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Allen had exceeded expectations all season long, establishing himself as a true franchise quarterback who could throw with accuracy and stretch the field now that he has Diggs in the fold.

His performance Sunday was less inspiring, with some of the old accuracy concerns resurfacing, along with a troubling tendency to hold on to the ball and backpedal in a futile attempt to salvage a play; Allen lost a whopping 53 yards on just four sacks. But he's still just 24 - and now eligible for a lucrative contract extension that ought to be coming his way this offseason - so let's not let this one game overshadow what he accomplished this year, or what's still to come.

Why did they do that?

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Two decisions will no doubt haunt the Packers.

The first happened when Brady threw a 39-yard touchdown pass to Scotty Miller right at the end of the first half. Why on Earth were the Packers playing man coverage with a single-high safety? And why did cornerback Kevin King, whom Miller beat, play inside leverage, a technique designed to force the receiver toward the sideline and behind him?

There were eight seconds left in the half and Tampa Bay was out of timeouts. All the Packers had to do was guard the sidelines and the goal line with a preventive zone. Instead, they put themselves at risk of giving up a touchdown - and Brady and Miller made them pay.

The second was head coach Matt LaFleur's decision to kick a field goal on fourth-and-goal from the 8-yard line while trailing by eight with 2:09 to play. Needless to say, LaFleur's choice put a dent in Green Bay's chances of winning:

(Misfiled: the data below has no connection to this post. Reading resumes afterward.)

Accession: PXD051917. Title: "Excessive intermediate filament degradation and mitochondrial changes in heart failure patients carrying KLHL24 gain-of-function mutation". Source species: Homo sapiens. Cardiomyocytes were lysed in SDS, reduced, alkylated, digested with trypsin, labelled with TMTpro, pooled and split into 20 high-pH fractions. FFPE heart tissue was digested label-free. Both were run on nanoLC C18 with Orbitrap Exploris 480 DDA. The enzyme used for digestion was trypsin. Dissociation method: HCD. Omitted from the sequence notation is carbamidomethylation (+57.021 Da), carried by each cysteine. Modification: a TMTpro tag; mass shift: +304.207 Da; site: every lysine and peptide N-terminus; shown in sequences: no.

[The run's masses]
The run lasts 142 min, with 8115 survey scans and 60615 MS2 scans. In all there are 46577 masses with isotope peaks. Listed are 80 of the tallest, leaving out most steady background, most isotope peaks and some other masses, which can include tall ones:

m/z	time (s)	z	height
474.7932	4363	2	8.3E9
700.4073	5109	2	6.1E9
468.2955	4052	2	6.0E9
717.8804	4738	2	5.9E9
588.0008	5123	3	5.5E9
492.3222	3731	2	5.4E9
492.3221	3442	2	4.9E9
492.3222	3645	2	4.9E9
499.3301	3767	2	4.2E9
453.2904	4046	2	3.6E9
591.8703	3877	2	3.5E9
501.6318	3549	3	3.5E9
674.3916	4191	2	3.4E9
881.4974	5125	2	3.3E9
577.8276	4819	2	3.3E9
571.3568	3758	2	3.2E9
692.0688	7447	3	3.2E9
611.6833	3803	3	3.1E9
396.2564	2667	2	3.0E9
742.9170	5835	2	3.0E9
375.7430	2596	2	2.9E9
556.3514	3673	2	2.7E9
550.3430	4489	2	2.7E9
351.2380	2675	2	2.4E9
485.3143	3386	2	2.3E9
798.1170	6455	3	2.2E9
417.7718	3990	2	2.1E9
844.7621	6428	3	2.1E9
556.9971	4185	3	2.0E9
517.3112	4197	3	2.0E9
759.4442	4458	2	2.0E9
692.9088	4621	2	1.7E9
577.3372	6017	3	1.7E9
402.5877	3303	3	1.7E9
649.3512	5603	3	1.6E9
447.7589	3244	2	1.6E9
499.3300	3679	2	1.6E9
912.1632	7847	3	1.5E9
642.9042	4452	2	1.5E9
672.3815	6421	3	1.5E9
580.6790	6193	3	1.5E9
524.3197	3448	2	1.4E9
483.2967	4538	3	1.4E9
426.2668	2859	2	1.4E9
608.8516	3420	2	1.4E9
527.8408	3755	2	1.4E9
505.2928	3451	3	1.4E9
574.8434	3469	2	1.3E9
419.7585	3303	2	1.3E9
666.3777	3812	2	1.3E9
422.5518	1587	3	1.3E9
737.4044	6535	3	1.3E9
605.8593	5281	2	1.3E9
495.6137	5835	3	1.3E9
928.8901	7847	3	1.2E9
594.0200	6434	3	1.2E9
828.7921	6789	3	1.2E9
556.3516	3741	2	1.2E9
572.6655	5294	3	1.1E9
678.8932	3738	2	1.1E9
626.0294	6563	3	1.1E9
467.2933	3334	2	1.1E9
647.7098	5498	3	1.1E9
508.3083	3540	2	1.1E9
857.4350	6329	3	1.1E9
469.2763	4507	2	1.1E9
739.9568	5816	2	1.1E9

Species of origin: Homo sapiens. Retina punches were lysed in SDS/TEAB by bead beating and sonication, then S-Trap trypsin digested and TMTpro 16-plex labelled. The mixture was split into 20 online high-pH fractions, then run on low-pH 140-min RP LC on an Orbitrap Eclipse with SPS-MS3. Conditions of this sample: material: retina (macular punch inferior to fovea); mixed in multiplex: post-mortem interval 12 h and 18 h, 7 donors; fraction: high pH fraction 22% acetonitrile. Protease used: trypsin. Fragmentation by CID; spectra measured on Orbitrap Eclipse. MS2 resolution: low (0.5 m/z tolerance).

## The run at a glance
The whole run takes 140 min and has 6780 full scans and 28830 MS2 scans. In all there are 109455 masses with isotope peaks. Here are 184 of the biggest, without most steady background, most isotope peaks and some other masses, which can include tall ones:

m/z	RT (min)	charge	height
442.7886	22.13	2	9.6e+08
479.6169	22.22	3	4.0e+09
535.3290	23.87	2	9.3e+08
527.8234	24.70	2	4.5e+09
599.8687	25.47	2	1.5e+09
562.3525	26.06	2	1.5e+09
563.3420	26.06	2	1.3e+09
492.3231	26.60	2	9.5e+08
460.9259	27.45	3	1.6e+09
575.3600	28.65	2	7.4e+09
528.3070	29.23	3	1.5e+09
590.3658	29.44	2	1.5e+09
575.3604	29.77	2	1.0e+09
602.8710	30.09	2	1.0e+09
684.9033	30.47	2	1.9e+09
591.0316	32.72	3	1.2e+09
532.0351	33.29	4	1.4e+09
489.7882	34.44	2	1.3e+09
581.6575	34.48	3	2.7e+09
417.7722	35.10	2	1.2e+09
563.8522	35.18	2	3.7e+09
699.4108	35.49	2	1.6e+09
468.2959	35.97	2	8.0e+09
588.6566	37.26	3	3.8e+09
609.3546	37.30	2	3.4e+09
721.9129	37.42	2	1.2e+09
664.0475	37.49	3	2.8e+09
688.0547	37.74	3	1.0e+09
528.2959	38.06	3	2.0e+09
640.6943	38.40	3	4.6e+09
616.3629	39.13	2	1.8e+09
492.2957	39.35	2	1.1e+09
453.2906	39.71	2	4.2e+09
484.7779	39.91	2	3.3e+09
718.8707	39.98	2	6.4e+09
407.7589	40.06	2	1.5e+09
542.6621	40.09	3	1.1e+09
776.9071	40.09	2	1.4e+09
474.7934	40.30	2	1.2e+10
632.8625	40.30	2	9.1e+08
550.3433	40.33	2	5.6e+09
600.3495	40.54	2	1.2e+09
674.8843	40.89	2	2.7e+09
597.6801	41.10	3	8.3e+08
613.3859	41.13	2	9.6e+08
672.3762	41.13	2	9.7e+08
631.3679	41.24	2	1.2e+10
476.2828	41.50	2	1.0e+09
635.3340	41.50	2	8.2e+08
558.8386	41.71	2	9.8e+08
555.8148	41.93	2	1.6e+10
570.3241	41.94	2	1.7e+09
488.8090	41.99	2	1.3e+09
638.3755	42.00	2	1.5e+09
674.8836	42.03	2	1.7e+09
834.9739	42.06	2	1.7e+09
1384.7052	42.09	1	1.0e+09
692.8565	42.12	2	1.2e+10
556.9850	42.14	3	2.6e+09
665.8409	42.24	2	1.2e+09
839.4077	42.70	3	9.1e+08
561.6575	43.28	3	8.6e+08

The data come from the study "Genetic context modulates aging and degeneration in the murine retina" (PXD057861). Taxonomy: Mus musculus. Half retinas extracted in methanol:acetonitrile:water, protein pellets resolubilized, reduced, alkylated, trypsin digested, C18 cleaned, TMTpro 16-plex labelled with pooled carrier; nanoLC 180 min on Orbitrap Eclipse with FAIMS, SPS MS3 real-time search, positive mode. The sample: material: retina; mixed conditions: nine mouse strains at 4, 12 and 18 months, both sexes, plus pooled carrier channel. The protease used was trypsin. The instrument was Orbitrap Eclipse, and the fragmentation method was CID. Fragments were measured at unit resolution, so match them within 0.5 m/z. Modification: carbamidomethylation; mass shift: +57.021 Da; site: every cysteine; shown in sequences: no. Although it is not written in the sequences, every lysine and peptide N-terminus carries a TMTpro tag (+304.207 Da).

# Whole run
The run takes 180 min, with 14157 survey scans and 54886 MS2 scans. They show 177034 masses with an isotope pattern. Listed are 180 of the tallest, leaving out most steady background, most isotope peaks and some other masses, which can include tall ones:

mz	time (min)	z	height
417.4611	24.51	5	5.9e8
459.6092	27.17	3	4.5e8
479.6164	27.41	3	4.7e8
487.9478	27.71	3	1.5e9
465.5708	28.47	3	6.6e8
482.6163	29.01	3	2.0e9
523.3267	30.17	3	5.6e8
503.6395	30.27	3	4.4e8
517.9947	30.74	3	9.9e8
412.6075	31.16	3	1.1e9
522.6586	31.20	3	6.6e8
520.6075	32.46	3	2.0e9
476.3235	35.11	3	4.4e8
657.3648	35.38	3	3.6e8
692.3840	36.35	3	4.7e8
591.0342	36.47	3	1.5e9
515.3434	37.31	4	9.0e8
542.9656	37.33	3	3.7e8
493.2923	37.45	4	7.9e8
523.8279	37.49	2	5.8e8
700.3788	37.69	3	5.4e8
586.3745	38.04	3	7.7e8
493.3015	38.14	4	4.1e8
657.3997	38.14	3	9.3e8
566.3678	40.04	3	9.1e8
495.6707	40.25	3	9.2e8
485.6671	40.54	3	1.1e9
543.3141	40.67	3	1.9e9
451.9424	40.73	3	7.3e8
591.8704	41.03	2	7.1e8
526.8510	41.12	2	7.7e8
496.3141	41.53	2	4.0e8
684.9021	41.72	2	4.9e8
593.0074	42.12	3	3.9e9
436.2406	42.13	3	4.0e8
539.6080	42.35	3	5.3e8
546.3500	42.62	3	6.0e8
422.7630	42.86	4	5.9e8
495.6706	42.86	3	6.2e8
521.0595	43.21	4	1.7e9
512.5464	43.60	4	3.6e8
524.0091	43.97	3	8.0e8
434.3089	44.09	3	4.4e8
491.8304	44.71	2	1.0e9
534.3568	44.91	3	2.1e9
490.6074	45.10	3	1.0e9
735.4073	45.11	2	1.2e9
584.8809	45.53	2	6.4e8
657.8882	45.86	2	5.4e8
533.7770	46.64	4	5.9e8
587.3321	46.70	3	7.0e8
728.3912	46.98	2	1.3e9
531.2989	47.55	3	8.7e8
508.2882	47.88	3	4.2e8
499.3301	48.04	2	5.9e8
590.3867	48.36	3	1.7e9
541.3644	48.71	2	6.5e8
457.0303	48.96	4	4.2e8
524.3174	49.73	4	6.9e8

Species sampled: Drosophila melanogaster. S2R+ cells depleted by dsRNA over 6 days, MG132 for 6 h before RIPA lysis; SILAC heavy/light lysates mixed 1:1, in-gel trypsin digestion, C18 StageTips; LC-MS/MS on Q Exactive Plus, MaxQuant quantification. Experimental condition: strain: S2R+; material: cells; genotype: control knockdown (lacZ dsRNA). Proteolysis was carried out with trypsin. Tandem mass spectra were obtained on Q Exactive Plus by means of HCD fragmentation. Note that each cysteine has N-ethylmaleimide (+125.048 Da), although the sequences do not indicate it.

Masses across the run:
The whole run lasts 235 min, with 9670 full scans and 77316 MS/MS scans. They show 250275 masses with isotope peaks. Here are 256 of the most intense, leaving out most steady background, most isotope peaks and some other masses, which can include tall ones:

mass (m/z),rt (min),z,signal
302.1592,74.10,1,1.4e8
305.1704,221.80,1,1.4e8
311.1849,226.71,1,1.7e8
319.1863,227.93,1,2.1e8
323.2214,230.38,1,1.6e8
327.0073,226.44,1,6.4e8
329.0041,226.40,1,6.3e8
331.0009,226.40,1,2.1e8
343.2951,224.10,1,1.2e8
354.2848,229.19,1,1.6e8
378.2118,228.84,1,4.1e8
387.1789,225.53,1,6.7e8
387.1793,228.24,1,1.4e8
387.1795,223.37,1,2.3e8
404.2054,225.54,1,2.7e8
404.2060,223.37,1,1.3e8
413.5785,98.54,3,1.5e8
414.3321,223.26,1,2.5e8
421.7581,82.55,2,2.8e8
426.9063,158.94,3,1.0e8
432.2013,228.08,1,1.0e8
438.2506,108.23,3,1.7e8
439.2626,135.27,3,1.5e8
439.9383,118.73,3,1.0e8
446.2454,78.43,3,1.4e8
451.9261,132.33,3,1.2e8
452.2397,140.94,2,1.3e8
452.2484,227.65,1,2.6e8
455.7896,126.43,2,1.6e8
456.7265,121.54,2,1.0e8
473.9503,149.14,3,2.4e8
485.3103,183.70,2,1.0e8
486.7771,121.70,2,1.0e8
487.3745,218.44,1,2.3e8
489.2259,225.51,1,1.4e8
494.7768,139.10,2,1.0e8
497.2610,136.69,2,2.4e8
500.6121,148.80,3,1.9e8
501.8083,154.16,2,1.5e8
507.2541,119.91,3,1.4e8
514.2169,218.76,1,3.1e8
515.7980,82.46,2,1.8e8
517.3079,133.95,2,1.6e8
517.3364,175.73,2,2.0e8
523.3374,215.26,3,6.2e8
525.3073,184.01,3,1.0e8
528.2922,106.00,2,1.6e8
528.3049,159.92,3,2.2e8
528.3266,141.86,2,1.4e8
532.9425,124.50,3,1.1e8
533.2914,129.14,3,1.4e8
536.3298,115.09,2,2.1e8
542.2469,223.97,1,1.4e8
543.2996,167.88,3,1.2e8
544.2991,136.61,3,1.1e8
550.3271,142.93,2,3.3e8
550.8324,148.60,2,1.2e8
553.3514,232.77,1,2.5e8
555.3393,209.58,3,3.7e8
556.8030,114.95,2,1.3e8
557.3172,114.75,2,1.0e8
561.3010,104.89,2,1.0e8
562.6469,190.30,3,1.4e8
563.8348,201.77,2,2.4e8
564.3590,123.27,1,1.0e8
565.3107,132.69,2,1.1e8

Not to mention the Packers still needed to score a touchdown after kicking that field goal, and they were about to give the ball back to Tom freaking Brady with very little time on the clock. They never got it back.

A tough stat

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It will now be more than 10 years since the Packers reached a Super Bowl with Aaron Rodgers as their quarterback. They're also now 0-4 in the NFC Championship Game in the last decade. Tom Brady makes it seem easy, but winning a championship is pretty damn hard.

Keep an eye on this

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It was a damn shame that Chiefs left tackle Eric Fisher injured his Achilles early in the fourth quarter, and not just because it's a damn shame when any football player is hurt in a potentially serious way.

Fisher's injury could also have huge ramifications for the Super Bowl. The Chiefs have already been without right tackle Mitchell Schwartz (back) for most of the season, so the possibility of being down both starting offensive tackles while having to face a Bucs pass rush that features Barrett and Pierre-Paul off the edges seems less than ideal.

There will be many matchups to look forward to in Super Bowl LV, but the Chiefs' O-line against the Bucs' D-line is certainly going to be one of the bigger ones.

Dom Cosentino is a senior features writer at theScore.

8 takeaways from conference championship Sunday